The Search for a New Center
About four years ago, when visiting one of our Central Texas Conference Churches, I sat in the back row. At the close of the service, a young lady sitting next to me walked up and professed her faith in Christ for the very first time and joined the church. Months later, her fiancé did the same thing (and now serves as lead of the security team). The next year, the pastor married them in a beautiful and sacred worship celebration. Later, the young woman felt led to begin a grief-recovery/bible study group for women that filled up quickly and continued strong with 40-plus women regularly attending – that was, until COVID-19 hit.
While sharing the above story with me, the couple’s pastor wrote: “All of the women carried different struggles – from loss of spouse, to loss of child, to miscarriage, to domestic violence. It was a beautiful thing to watch as God brought healing through fellowship and connection.”
This year, the couple rejoiced in the birth of a beautiful baby girl and called asking the pastor how soon she could be baptized. “We have talked and prayed about this decision and we feel it is of utmost importance to stand in front of God and our church and vow to raise her in the faith, alongside our community of faith,” they explained. “This is something we don’t want to put off.”
Clarity of Purpose (or Mission) Involves an Anchored Center
Watching and listening to this story of Christ-centered transformation, I am in awe of the Holy Spirit’s movement in our midst. This conversion story represents the heart of our Wildly Important Goal (the WIG) of making disciples of Jesus Christ for the transformation of the world. In this narrative, we are also offered a glimpse of a different church for a different world. There is a reawakening of the critical nature of conversion to Christ and an anchoring of life for herself, her husband and their family together, in the ancient core witness of the Christian faith.
As we move Forward to a New Spring in the life of our church and our world, I believe we are a United Methodist Church struggling in search of a new or renewed center. Recently, the Council of Bishops (COB) had a “Zoom” learning retreat with Bob Johansen, the noted leader of the Institute for the Future. (Together the COB read his book Full Spectrum Thinking along with a number of other seminal writings about the future of our different world.) Retired Brigadier General Ray Bailey, a retired clergy person in the Central Texas Conference and former Deputy General Secretary of the General Board of Higher Education and Ministry of the United Methodist Church, shared with us Johansen’s earlier work Leaders Make the Future. A quote from Mr. Johansen sticks in my mind. “Essentially, our organizations have become too complex to manage with hierarchies.” (Bob Johansen, Broader Spectrums: New Applications for the Future, p. 109)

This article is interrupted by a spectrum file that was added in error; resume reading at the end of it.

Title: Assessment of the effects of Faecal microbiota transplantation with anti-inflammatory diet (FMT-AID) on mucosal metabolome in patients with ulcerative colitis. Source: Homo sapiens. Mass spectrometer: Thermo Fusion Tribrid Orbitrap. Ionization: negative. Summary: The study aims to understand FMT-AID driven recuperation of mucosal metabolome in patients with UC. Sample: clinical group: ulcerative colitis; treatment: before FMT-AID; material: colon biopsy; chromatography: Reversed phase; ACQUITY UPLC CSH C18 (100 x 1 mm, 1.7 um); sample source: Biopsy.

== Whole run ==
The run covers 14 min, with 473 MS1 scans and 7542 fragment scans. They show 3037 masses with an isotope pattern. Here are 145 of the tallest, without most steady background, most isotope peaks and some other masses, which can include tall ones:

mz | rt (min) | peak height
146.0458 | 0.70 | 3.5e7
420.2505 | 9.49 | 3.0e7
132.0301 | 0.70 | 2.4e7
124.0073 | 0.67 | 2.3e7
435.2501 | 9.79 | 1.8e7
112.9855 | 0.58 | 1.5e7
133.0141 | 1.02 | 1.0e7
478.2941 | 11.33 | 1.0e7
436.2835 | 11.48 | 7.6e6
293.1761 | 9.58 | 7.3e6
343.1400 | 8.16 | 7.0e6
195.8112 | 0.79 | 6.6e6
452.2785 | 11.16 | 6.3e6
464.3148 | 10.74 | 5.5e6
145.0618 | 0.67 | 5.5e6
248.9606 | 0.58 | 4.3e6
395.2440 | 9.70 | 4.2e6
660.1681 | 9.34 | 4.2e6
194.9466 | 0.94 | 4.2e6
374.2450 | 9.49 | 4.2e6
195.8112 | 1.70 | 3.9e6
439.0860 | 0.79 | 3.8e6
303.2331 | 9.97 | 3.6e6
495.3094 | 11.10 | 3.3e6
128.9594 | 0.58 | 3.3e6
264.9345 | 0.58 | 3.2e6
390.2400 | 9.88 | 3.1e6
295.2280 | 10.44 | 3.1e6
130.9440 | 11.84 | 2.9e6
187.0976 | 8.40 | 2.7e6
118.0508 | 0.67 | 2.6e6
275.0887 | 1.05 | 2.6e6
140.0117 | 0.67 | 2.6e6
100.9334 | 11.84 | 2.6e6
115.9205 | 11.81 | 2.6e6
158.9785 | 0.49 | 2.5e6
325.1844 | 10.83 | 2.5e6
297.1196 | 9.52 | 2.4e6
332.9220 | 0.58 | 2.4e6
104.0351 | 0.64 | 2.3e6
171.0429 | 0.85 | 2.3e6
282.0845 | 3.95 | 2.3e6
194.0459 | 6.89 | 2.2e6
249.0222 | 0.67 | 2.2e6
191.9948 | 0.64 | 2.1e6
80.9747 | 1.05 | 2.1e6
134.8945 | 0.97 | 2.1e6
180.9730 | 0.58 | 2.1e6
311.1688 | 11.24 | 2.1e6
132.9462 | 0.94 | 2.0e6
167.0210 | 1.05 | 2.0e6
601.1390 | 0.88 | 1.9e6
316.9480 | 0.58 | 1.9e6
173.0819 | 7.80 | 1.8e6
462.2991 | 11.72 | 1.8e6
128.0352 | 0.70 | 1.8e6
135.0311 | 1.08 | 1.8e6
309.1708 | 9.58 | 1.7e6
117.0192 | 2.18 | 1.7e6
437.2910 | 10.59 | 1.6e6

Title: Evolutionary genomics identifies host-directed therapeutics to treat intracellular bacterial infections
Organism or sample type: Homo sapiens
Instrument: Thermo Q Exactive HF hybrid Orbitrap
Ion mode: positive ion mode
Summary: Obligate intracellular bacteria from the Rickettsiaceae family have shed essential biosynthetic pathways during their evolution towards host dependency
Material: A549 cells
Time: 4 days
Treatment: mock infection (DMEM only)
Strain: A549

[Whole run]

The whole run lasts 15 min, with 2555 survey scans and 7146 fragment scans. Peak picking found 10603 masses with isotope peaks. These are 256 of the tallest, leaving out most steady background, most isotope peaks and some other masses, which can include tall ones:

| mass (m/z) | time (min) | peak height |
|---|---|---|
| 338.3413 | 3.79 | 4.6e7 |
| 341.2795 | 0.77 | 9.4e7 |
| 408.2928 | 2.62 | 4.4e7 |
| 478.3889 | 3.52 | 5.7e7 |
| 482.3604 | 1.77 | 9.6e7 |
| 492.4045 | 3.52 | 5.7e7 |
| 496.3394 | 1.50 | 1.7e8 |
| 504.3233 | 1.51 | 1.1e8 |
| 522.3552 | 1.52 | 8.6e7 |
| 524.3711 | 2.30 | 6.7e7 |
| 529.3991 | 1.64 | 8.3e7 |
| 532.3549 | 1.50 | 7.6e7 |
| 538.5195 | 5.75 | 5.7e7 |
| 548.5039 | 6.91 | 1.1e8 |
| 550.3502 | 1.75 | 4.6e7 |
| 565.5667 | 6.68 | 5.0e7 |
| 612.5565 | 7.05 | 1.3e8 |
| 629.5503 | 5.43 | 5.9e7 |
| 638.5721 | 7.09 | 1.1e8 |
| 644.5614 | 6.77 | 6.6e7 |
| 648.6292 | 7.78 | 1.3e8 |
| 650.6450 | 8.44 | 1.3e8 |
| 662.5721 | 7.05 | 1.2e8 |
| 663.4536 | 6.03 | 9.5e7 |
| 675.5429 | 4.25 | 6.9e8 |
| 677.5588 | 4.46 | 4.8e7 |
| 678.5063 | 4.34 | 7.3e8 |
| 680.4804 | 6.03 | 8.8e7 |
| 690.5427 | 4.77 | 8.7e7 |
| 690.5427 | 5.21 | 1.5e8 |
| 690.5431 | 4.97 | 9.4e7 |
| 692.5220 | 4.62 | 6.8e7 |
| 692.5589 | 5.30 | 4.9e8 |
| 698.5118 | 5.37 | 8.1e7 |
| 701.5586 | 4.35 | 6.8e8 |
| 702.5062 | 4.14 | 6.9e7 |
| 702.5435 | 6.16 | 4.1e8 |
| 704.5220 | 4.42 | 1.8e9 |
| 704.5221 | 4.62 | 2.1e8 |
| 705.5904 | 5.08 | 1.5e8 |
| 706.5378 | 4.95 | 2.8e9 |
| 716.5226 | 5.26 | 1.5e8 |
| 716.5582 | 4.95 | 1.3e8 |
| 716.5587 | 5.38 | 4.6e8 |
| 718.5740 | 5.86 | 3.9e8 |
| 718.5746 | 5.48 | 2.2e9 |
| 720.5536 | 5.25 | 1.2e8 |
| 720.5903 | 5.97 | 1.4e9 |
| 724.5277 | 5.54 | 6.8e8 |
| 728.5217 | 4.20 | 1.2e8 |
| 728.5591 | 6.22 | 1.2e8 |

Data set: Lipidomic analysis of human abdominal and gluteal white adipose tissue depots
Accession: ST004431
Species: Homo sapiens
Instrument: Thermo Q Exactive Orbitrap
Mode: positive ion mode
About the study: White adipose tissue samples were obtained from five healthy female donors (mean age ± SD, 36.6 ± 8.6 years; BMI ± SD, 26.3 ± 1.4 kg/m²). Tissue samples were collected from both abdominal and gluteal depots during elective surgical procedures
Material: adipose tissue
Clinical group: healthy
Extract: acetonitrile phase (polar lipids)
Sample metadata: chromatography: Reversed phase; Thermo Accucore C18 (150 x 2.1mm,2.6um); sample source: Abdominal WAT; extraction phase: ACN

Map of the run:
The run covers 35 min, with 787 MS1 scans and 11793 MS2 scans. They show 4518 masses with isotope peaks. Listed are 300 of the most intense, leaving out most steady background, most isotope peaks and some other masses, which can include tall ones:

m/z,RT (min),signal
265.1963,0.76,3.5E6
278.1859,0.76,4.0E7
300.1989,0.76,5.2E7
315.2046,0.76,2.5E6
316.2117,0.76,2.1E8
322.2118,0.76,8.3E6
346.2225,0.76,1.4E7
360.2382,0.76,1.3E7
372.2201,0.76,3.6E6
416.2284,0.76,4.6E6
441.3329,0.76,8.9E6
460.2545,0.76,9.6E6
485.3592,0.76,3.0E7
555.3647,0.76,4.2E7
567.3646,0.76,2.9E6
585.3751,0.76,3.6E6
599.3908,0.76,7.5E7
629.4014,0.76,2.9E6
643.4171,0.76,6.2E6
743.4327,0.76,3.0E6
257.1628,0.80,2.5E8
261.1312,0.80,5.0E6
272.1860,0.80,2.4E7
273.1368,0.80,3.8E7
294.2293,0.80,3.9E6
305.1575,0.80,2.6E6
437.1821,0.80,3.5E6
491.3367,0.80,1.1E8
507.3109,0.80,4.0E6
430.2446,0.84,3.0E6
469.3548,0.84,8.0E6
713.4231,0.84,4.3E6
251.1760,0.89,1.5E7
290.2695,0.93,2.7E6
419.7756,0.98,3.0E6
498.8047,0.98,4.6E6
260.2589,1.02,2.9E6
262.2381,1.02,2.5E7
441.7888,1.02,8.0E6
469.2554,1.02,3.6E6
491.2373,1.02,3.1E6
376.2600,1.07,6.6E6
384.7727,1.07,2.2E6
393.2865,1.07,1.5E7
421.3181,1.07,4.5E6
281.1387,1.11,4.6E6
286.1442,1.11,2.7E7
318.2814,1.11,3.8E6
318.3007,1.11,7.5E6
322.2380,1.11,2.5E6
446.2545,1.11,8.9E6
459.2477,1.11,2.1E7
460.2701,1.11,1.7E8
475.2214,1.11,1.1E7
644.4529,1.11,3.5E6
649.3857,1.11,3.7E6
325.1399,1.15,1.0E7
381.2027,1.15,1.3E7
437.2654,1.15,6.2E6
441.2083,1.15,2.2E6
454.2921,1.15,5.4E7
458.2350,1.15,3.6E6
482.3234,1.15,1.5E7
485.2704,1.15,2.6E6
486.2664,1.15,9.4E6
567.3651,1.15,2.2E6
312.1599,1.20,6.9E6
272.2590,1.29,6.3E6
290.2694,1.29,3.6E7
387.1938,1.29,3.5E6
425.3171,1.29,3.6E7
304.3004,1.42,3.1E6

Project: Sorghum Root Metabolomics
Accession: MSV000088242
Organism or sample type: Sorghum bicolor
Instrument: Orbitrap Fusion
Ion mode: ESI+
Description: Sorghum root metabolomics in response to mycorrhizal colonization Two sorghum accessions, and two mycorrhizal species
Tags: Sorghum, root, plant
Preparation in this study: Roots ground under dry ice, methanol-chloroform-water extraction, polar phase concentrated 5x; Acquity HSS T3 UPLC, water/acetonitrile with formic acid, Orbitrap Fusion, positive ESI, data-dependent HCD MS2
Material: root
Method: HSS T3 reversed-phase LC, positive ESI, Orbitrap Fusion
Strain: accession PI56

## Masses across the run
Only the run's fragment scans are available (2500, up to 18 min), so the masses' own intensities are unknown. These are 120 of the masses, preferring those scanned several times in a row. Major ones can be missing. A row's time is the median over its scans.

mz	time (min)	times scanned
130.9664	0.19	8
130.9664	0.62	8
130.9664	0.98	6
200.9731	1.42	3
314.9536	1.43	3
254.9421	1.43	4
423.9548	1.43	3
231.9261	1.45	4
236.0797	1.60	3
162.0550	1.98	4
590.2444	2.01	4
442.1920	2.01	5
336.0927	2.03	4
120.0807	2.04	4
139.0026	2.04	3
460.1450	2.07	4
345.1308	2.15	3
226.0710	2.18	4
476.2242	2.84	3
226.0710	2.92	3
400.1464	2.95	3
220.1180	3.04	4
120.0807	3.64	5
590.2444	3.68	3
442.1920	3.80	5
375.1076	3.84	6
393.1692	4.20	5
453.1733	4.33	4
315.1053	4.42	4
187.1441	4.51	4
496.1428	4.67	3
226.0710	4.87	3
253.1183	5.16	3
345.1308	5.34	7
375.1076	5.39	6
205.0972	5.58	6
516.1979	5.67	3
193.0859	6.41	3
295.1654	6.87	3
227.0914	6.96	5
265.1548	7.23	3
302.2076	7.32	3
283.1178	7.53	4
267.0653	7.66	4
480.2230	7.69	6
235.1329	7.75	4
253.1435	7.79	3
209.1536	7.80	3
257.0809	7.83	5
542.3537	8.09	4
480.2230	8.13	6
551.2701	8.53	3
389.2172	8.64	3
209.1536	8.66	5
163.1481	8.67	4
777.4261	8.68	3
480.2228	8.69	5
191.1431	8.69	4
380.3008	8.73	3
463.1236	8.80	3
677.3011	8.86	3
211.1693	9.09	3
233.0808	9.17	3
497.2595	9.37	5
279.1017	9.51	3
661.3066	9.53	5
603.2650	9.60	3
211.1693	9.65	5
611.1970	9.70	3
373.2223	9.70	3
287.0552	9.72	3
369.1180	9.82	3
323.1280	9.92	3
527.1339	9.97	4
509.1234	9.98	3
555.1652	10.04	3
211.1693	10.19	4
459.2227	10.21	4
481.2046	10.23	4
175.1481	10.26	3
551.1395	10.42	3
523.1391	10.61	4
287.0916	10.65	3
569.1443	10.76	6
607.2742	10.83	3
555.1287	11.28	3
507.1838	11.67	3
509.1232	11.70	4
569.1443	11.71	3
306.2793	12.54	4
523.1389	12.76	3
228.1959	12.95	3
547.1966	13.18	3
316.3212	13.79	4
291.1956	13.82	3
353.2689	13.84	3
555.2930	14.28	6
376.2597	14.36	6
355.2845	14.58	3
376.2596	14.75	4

In his lecture, Johansen pointed to the critical nature of a core center or anchored purpose. He referenced his work with new senior Army generals by noting “the Army now practices what they call ‘commander’s intent,’ ‘mission command,’ or ‘flexive command.” For us, as a church and as congregational leaders, this translates into to clarity of purpose/mission with flexibility in strategy. Clarity of purpose (or mission) involves an anchored center.
An Emphasis on the Holy Trinity and a Deep Commitment to Justice and Inclusion
The swirling winds of change, the cultural and political divisions, the quest for something more and something better rolls around on the inside of so many of us like a persistent heartburn. It all points to the searching/longing for a new center. Louis Markos has written that our compass is broken as a society and culture
"We are, in many ways, a civilization adrift on the stormy seas of relativism and existentialism. The first ‘ism’ has robbed us of any transcendent standard against which we can measure our thoughts, our words, and our deeds; the second has emptied our lives of any higher meaning, purpose, or direction. Our compass is broken and the stars obliterated, and we are left with nothing to navigate by but a vague faith in the modern triad of progress, consumerism, and egalitarianism. They are not enough." (Louis Markos, On the Shoulders of Hobbits: The Road to Virtue with Tolkien and Lewis, p. 9)
A different church for this different world will, by necessity, reclaim the historic biblical and theological center of the Christian faith – what is called “orthodoxy” (right belief). We live with a desperate need to go back to the foundation and source of the Christian faith. Dietrich Bonhoeffer’s historic lecture before his imprisonment by the Nazi Gestapo, Christ at the Center, call to us about the heart of the Christian Church and Wesleyan branch of the church universal.
The great theologian Tom Oden wrote of the latter half of his professorship at Drew Theological Seminary, “The decisive question was whether the secularization process could be reversed and transcended by a rediscovery of classic Christian faith. That had occurred many times before in Christian history, and I knew the Spirit had plenty of time. But did the seminaries? I decided to stay in the church that had baptized me as long as its doctrinal confession and constitutional guarantees remained intact.” (A Change of Heart: A Personal and Theological Memoir by Thomas C. Oden, Pg. 263)